LUMBERTON — Our colonial ancestors made whiskey from Pencil Cob corn, and they enjoyed its rich flavor in grits and corn bread.
Ancient or heirloom grains and other foods are still with us, and people such as Janice Fields are keeping traditional foods alive on her farm. She believes we should eat healthy, flavorful food and has gone to considerable effort to grow heirlooms for her family table.
By day, Fields is a consumer science specialist with the Robeson County Cooperative Extension Service. After work, she retreats to her family’s farm in east Robeson County, where she grows much of the healthy food her family eats. Her pantry is well stocked with preserved fruits, grains and vegetables, a subject she teaches in her work kitchen.
To find Fields’ house, she said to “turn at the mailbox then take a quick left between the grapevines and flower beds, and you’re there.” Once through the green tunnel, Janice can be seen waving from the deck outside her kitchen door, surrounded by herbs, flowers and butterflies.
On the deck are two devices with hand cranks, one vintage and one new. The older model is a sheller, which works like magic. The newer one is a grinder for making grits and corn meal.
“My brother made the base for the sheller,” she said. “I used it in a class and had high school kids shell ears of corn. They had a great time and stuffed their pockets full of corn.
“Working at the cooperative extension has provided a lot of inspiration,” Fields said. “Mac Johnson (horticulturalist) told me about the Bread Beckers Co-op. I order whole grains (heirloom wheat) three times a year, and we pick it up at one of the member’s home.”
The wheat grain comes in 50-pound bags, then Fields grinds it into flour in a high-tech mill. One of her favorite grains is Kamut, an ancient wheat variety, producing gallon bags from the freezer.
“The grains I buy are grown out West,” she said. “I tried local wheat, but it didn’t work.”
The whole wheat pancakes made from Kamut are “awesome,” Fields said.
The same can be said for dinosaur kale, edamame, sugarcane and other heirlooms from her garden.
Fields taught in the public schools for 25 years before joining the Cooperative Extension Service. But her agrarian roots go back several generations.
“I grew up in the house next door,” she said. “This used to be a corn field.”
Between the house where Fields grew up and the one she lives in now is a monument to old days on the farm — a tall and slightly tilting tobacco barn with weathered wood siding is slowly giving way to time.
“We had a smokehouse, and my daddy kept one or two cows and a couple of pigs,” she said. “We used to take corn to a mill to be ground.”
The yard is a profusion of flowers and vegetables. She was inspired recently by a talk given by Brie Arthur, a Wake County resident who preaches “foodscaping,” or incorporating edible plants into the landscape.
Most of Fields’ gardens are planted with traditional favorites, such as tomatoes, lettuce, herbs, grapes, peanuts, pecans, figs, eggplant, peppers and more. But she has stretched traditional offerings into heirloom plants, which have developed into a viable niche market with companies like Southern Seed Savers and Southern Exposure.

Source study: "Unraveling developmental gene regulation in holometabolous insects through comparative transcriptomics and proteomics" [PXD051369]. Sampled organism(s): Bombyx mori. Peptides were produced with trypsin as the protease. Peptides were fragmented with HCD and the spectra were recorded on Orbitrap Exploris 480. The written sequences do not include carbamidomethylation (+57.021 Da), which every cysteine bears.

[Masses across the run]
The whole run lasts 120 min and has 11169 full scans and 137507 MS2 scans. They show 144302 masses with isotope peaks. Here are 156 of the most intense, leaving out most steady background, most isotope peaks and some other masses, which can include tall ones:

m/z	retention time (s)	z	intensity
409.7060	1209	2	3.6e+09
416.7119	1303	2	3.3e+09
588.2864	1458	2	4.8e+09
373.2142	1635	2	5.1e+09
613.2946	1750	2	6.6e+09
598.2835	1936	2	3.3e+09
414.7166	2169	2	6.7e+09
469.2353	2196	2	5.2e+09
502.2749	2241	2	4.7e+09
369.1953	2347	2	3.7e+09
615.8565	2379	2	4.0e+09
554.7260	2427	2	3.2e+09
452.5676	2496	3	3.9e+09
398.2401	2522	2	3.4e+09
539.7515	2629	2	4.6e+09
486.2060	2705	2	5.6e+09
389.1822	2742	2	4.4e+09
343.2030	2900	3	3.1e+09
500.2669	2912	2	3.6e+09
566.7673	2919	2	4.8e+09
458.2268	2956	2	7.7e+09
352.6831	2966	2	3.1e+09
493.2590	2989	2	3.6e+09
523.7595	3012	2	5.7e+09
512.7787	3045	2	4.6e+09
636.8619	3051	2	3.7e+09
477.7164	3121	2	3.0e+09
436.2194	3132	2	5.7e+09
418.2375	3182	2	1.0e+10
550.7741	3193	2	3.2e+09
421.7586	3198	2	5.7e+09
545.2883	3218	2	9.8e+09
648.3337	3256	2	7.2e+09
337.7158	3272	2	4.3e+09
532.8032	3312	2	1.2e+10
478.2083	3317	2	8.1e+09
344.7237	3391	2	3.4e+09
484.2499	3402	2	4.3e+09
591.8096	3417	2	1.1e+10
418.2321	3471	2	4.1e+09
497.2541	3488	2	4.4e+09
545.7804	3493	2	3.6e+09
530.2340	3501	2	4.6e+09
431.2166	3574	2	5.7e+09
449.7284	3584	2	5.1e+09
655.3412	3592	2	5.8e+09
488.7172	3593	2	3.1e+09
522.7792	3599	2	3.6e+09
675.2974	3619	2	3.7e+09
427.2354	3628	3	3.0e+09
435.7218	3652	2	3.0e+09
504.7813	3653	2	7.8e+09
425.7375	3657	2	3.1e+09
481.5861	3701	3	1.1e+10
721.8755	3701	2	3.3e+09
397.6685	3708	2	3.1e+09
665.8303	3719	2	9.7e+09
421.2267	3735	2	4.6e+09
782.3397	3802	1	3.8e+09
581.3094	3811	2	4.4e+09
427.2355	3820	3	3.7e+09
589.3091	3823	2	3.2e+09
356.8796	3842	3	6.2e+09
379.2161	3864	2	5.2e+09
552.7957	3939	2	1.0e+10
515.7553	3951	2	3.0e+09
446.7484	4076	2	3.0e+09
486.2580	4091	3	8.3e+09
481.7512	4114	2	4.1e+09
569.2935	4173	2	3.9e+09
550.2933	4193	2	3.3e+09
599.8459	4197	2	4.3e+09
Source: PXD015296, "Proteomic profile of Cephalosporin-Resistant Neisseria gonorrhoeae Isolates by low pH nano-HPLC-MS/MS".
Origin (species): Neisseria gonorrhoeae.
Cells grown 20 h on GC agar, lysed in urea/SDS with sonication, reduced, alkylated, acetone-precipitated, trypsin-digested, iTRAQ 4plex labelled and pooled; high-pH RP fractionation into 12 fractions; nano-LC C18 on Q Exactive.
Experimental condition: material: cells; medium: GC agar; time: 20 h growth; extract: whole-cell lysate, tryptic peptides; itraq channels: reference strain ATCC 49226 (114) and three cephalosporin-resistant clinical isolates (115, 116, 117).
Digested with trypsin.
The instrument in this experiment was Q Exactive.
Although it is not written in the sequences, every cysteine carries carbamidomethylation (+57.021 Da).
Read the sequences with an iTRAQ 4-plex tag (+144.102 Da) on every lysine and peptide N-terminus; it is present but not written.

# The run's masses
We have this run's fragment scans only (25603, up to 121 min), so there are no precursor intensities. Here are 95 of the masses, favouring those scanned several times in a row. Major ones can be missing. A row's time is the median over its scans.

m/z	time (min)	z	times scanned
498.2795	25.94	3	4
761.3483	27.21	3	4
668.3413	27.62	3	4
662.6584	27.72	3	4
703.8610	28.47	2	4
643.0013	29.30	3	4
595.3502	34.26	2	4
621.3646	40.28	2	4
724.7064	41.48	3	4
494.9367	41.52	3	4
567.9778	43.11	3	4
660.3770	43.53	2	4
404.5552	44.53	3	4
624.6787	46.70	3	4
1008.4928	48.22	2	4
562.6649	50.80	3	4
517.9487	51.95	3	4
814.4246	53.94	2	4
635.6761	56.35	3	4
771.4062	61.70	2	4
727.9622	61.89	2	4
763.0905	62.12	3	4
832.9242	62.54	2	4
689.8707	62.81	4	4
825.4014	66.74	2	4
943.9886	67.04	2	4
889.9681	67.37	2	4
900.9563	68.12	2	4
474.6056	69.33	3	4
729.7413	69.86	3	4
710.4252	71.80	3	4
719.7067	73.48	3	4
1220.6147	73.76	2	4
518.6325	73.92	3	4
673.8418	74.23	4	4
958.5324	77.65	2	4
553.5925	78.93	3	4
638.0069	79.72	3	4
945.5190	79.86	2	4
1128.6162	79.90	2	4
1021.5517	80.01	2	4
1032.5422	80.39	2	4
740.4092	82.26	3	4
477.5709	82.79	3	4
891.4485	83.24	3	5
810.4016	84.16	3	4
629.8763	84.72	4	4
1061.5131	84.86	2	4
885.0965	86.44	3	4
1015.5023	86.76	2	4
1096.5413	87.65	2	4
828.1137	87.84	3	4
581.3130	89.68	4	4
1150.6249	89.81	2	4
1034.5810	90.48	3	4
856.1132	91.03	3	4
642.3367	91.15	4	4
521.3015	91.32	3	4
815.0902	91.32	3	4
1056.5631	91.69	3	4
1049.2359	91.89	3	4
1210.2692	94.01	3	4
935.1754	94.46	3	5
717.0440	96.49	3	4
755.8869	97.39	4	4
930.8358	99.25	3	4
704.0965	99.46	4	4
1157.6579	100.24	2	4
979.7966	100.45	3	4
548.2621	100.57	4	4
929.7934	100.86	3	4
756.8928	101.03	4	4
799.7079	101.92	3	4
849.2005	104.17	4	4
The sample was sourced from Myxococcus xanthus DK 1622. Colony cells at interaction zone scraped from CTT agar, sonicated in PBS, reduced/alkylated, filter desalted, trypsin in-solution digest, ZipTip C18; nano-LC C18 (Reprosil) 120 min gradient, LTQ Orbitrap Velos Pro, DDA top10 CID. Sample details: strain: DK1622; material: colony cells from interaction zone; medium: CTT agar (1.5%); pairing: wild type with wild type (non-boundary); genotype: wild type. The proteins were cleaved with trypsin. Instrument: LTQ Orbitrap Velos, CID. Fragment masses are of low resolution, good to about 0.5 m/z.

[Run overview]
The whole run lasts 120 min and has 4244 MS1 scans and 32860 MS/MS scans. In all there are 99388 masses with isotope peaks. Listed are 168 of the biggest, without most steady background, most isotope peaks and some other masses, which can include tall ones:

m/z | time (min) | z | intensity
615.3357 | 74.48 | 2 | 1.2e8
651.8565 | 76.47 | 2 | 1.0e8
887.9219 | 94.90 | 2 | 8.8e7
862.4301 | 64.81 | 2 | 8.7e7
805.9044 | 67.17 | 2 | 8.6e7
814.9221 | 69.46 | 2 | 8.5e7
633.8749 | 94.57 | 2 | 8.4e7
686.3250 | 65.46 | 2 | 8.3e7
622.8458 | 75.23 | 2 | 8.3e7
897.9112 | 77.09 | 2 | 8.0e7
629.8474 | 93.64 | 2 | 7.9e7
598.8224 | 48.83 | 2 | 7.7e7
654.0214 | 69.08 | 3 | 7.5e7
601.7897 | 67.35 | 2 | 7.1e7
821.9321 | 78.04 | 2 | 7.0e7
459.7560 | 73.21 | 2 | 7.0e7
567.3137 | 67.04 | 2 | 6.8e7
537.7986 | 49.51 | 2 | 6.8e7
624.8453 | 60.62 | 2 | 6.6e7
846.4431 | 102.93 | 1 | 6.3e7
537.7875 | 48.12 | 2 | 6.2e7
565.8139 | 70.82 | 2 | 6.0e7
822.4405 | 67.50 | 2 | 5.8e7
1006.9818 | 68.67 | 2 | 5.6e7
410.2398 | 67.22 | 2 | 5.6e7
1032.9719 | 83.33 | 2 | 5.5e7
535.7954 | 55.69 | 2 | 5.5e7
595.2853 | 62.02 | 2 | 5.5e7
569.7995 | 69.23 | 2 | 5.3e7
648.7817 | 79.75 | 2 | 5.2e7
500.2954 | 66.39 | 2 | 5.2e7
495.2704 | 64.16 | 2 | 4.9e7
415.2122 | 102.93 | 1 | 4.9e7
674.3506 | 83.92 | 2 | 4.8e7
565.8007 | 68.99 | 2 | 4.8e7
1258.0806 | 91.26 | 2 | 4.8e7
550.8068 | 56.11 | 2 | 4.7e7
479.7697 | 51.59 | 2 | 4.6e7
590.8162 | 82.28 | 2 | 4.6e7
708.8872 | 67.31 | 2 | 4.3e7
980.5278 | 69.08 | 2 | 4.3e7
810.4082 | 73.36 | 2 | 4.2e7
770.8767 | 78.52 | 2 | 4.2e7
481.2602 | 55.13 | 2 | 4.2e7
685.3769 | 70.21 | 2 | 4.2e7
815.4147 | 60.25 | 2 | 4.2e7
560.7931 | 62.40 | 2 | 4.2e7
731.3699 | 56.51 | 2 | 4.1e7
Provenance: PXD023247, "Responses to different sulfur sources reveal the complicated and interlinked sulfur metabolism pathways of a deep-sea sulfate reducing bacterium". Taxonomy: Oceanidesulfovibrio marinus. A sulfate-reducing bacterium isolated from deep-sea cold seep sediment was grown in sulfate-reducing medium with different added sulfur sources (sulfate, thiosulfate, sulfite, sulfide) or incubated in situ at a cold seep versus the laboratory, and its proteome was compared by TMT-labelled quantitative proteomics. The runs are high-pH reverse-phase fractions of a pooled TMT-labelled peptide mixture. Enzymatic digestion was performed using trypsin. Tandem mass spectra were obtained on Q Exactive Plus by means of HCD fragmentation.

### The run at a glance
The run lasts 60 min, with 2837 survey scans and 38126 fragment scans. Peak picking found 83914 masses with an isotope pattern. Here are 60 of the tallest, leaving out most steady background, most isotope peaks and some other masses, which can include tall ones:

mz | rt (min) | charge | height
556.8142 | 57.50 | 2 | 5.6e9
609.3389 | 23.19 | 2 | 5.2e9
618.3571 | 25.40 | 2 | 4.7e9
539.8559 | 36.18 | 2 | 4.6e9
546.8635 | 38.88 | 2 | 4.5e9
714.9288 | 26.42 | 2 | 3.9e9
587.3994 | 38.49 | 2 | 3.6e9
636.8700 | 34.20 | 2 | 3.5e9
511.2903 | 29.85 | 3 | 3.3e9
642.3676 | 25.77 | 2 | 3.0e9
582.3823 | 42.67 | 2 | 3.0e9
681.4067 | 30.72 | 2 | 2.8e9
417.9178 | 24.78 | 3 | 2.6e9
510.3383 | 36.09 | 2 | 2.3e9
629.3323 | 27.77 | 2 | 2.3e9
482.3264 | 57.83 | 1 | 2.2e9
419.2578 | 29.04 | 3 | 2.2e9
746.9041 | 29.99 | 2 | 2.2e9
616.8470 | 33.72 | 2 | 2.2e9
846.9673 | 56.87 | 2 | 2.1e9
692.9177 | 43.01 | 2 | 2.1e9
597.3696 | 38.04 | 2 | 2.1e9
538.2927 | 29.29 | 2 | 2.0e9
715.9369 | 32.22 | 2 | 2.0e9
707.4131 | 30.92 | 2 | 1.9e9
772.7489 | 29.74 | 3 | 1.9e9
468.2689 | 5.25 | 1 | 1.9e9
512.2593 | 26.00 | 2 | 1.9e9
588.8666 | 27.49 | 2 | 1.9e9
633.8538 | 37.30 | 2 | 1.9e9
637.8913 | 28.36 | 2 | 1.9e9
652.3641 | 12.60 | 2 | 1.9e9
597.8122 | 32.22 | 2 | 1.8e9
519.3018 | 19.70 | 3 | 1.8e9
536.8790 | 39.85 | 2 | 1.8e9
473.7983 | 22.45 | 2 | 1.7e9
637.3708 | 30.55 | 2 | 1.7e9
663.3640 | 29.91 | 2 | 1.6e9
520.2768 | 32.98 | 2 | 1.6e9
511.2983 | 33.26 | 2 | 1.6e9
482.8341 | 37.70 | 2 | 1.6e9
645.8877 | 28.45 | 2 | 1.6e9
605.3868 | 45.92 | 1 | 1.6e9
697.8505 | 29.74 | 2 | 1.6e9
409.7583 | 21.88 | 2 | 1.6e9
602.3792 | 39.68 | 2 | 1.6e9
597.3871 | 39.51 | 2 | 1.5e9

Two years ago, red flint corn caught Fields’ fancy. It makes deep yellow grits from gorgeous deep red kernels. It inspired her to try pencil cob corn, a Southern heirloom, which she bought from Anson Mills in Columbia, S.C.
Anson Mills describes it this way on its website: “Settlers along the southern colonial frontier grew Pencil Cob corn, named for its very narrow cob. Anson Mills is faithful to this food form. We quern mill these grits by hand to demonstrate why this unusual corn survived into the 21st century. Pencil Cob grits say ‘corn’ in aroma and flavor more boldly than any other grits we produce. The archetypal 100 percent Southern dent corn, Pencil Cob is an old frontier and famous whiskey corn that has hung on to its popularity and reputation among farmers and bootleggers over the centuries. Grown on the frontier because it was hardy and easily harvested, Pencil Cob corn produces more kernels per ear (an 18- to 30-row count of long, meaty kernels!) than most dent corns. Easy to mill and quick to hydrate because the kernels are so soft, milled Pencil Cob cooks differently and with less heat than other dents. Pencil Cob grits express themselves in the language of sweet, roasted and creamed corn flavors.”
Fall is corn harvesting season, and Fields had a bumper crop of Pencil Cob. She will have a freezer full that will last several years.
In the cornfield, dry stalks rustle in the wind. There are five rows of 30 to 40 yards each. The harvest is completed, and fire ants have climbed the stalks, making gleaning leftovers painful.
With raised beds and in-ground plots, projects are everywhere. Fields lives and works in a food science laboratory — work and home flow together.
“It’s kind of crazy what I do,” Fields said. “It’s hard work.”
Hard work and creativity are the hallmark of Fields’ work and play. As she learns, she passes it along to Robeson County cooks and backyard farmers. Learning is lifelong for Fields, and the next season is right around the corner even in September.
“I am trying to decide what to do next year, because I have plenty of corn now,” Fields said.
After more conversation, Fields arrives on the idea of trying Carolina gold rice next year. That’s another story for another year.
Scott Bigelow can be reached at 910-416-5649.